What Campbell’s Got Right and Wrong in Their GMO Label Announcement

Campbell’s announcement coincided with the new U.S. government’s eating guidelines; “Campbell Announces Support for Mandatory GMO Labeling.”
“Genetic engineering,” California’s legislative analyst wrote in 2012, “is the process of changing the genetic material of a living organism to produce some desired change in that organisms characteristics.” In other words, GE is not an ingredient, like hydrogenated vegetable oil, it’s a technology, a method, that uses existing genes to produce useful plants and animals, such as E. coli which produce life-saving human insulin.

The announcement was hailed by supporters of labeling of all genetically engineered crops and by some GMO supporters, such as Mark Lynas, as well.

Here’s what I think they got right…and what I think they got wrong with their announcement:

Right

  • Campbell did not say they were removing ingredients that were made using the bioengineering.  This is quite different from companies that try to appease the foodists that want their foods “natural” through removing all genetically enhanced products or removing strange sounding chemicals.
  • Campbell cited science and research in the safety of its use in their products. “Campbell continues to recognize that GMOs are safe, as the science indicates that foods derived from crops grown using genetically modified seeds are not nutritionally different from other foods. The company also believes technology will play a crucial role in feeding the world.”

Wrong

  • Campbell wants all food products to be labeled under a nationwide standard. “Campbell believes it is necessary for the federal government to provide a national standard for labeling requirements to better inform consumers about this issue. The company will advocate for federal legislation that would require all foods and beverages regulated by the Food and Drug Administration (FDA) and the U.S. Department of Agriculture (USDA) to be clearly and simply labeled for GMOs. Campbell is also supportive of a national standard for non-GMO claims made on food packaging.”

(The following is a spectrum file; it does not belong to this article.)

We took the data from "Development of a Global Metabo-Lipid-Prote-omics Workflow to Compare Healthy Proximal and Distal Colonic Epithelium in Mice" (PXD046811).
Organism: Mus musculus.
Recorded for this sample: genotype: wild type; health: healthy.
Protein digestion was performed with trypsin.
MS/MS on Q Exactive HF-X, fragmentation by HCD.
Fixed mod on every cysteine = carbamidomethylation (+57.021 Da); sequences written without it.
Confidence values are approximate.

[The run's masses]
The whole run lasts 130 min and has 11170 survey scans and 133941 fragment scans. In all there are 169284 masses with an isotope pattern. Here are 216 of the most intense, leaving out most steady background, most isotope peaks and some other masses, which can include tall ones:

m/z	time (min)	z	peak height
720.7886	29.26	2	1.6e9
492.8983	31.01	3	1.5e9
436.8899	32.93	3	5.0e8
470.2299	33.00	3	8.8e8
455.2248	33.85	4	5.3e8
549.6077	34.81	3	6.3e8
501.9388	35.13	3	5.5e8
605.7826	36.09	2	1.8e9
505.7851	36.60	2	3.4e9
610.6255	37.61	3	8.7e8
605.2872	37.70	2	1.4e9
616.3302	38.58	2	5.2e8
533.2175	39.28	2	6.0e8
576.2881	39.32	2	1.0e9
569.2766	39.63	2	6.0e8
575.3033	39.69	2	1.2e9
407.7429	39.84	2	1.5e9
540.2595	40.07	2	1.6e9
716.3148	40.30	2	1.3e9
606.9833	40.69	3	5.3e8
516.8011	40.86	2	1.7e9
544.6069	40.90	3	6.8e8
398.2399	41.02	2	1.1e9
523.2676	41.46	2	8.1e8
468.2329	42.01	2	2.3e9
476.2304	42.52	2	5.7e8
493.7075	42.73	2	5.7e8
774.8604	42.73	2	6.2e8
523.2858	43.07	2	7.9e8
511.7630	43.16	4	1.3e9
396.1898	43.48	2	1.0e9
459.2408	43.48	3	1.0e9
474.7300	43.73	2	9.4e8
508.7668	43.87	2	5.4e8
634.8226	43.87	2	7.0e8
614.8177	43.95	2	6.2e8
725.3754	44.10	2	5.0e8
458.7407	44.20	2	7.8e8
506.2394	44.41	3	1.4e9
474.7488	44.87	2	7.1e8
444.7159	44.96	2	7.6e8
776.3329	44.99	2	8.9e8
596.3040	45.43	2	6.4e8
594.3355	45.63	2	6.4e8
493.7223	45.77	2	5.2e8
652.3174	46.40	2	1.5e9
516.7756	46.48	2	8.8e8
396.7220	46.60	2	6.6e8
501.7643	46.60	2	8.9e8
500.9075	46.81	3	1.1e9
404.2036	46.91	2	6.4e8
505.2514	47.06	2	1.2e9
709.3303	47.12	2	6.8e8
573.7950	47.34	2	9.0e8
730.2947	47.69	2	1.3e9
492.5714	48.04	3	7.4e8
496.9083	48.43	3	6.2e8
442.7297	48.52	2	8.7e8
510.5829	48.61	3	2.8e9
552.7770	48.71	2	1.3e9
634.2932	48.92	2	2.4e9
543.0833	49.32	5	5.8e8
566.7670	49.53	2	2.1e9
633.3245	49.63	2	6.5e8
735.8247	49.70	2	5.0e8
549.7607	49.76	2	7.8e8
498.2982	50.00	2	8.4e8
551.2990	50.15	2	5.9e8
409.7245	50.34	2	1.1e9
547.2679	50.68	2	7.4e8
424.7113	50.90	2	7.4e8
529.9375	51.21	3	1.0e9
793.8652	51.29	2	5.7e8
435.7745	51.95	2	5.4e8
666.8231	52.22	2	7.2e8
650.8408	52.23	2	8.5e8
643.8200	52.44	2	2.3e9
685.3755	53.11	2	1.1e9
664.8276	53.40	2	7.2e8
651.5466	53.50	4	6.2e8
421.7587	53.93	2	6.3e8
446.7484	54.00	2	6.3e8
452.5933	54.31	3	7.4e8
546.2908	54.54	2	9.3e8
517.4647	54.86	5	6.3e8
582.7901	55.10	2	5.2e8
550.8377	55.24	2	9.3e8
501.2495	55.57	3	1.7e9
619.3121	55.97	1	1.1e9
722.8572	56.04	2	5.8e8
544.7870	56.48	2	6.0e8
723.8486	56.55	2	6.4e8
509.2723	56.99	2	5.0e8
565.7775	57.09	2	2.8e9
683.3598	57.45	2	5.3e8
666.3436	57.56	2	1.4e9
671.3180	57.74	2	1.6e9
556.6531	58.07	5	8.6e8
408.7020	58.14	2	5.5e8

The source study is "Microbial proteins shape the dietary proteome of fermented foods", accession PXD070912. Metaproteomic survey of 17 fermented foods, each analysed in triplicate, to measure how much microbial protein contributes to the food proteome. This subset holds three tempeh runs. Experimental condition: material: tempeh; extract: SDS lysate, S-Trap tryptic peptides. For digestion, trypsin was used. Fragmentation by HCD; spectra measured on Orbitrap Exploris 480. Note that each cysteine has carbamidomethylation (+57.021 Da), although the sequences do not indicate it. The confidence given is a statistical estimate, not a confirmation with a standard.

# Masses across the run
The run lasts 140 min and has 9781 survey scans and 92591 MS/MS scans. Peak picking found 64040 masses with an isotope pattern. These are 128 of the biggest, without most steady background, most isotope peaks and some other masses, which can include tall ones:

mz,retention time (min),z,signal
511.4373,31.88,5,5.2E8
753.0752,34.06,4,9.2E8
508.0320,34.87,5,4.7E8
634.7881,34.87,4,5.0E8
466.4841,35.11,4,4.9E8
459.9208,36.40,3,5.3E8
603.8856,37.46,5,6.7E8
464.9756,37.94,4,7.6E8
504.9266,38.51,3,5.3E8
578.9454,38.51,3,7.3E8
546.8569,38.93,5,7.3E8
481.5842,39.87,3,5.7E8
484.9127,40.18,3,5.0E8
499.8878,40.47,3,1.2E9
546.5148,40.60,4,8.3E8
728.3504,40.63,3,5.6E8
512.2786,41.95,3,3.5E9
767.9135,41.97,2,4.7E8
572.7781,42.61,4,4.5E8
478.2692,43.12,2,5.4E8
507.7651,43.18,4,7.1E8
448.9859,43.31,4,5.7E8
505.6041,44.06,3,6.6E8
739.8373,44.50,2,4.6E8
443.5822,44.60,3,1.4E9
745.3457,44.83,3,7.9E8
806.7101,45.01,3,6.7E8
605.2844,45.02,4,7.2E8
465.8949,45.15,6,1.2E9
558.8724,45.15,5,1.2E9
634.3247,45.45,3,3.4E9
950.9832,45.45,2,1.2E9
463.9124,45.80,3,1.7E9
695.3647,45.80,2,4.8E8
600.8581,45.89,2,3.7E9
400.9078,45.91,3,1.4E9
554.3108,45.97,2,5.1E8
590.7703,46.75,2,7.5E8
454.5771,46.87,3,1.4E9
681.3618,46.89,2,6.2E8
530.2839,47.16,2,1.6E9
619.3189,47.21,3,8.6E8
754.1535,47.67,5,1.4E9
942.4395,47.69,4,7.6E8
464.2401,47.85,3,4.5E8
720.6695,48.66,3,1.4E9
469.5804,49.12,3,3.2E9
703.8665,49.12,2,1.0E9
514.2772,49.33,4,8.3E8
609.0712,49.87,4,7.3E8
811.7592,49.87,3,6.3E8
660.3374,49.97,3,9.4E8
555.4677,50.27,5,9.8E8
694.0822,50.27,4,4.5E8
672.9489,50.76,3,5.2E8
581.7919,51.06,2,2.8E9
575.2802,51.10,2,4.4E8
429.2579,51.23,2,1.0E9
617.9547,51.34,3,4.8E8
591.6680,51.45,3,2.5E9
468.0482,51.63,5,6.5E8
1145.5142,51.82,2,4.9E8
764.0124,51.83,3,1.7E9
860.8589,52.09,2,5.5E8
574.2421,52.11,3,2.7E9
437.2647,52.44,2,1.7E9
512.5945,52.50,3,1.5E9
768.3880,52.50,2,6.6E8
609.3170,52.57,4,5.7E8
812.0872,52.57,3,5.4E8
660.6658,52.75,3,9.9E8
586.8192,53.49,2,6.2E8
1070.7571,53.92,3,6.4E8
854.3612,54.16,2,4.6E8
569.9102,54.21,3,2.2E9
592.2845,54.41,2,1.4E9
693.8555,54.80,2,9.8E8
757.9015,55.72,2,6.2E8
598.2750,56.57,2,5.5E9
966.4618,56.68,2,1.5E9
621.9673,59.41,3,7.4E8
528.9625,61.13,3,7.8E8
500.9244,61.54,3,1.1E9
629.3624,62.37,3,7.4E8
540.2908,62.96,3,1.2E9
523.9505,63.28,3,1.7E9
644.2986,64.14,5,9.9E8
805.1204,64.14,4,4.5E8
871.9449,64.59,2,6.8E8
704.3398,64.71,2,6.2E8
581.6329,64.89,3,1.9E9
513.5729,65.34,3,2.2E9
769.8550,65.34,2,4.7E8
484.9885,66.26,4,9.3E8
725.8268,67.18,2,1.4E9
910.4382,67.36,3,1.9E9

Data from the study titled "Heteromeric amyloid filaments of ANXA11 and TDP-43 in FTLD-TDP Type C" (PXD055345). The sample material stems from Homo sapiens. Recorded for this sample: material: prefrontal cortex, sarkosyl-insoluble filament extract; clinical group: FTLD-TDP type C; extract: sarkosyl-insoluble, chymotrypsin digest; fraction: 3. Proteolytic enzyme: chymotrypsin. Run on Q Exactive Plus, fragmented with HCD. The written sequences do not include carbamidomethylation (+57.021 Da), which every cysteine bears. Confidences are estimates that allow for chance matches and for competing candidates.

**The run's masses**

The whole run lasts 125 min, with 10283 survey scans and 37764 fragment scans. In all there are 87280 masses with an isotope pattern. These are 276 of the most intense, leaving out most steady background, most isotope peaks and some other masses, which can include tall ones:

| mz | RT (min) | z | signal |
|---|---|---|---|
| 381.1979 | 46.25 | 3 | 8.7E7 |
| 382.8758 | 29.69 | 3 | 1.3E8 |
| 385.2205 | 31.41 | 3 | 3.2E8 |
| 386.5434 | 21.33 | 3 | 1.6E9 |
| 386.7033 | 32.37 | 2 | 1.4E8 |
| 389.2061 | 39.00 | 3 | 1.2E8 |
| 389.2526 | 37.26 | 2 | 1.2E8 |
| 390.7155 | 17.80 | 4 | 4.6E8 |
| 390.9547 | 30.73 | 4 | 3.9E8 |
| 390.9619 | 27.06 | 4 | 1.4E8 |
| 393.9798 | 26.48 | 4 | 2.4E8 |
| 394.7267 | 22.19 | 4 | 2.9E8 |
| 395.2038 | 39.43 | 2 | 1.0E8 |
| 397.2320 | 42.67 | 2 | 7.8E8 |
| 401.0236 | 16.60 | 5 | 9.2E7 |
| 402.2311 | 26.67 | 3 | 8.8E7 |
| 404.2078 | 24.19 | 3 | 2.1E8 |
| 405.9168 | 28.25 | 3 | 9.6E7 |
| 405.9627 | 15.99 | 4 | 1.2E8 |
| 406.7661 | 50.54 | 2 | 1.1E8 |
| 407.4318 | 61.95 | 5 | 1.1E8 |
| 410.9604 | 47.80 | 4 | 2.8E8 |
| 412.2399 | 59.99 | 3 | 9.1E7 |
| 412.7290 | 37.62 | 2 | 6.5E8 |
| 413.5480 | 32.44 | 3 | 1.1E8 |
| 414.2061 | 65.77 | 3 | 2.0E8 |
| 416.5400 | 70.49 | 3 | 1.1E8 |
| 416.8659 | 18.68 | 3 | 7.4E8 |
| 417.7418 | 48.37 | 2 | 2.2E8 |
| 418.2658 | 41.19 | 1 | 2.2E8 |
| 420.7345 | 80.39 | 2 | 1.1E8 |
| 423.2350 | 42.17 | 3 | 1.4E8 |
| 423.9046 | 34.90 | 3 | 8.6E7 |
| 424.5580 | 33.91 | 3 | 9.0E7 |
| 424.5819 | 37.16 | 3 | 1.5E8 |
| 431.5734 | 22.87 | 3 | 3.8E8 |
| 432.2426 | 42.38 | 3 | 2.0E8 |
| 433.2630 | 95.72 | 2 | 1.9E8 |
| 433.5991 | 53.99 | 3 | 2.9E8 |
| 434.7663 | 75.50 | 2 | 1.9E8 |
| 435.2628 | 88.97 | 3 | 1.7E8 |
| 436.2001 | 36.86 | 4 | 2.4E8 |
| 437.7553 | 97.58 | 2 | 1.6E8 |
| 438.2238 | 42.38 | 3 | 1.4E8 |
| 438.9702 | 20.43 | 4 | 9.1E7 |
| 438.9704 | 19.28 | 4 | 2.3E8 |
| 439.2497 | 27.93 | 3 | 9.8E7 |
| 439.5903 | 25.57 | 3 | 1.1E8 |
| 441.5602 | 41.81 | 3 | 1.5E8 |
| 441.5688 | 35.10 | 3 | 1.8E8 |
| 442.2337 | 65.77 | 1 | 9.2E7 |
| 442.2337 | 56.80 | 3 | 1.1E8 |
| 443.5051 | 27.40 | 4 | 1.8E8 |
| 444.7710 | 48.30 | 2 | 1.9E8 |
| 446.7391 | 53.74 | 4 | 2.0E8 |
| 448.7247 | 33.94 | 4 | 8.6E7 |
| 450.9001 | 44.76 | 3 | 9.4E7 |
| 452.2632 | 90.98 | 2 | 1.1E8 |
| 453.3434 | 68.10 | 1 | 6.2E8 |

I have no qualm with any company choosing to voluntarily label their product as having ingredients that were produced using GE. But they want to force other companies to also label their products. If they think their voluntary label will gain them customers, go for it.
  • Campbell relied on dodgy statistics to make their case. They use the figure that 92 percent of consumers want to know if a product contains a GMO ingredient. “With 92 percent of Americans supporting the labeling of GMO foods…” A big problem with that number is it is highly inflated. When asked, “What information would you like to see on food labels that is not already on there?”, only 7 percent listed GMO’s as a concern, hardly a groundswell of interest. After all, when pollsters asked those surveyed if they would like DNA in their food, 80% said they wanted DNA listed. (Note: any living thing plant, animal, or undecided contains DNA–deoxyribonucleic acid)

Too Close to Call

  • Perhaps Campbell thinks that labels will be like the Prop 65 signs. In California, Proposition 65 signs are ubiquitous.  You will find the signs at supermarkets, hotels, motels, gas stations, coffee shops, restaurants, to name but a few businesses. They are so frequent and in so many places that they have lost any value. No one pays attention to them. When everything everywhere contains something that at certain exposures over time causes cancer, well, it loses any value as a warning and is simply part of the landscape.This argument has some validity. The difference is that the chemicals listed by the California EPA have some toxicity to humans. All the GMO foods on market shelves have no more, and sometimes less toxicity, than the food they are part of.
Disneyland Prop 65 Warning

Disneyland Prop 65 Warning sign by Patrick Pelletier – Own work. Licensed under CC BY-SA 4.0 via Commons – https://commons.wikimedia.org

More information:

Campbell Announces Support for Mandatory GMO Labeling (http://www.businesswire.com/news/home/20160107006458/en/)
The Choices behind our Food (http://www.whatsinmyfood.com/the-choices-behind-our-food/)
Why we support mandatory national GMO labeling (http://www.campbellsoupcompany.com/newsroom/news/2016/01/07/labeling/)
Food from Genetically Engineered Plants (http://www.fda.gov/Food/FoodScienceResearch/GEPlants/default.htm)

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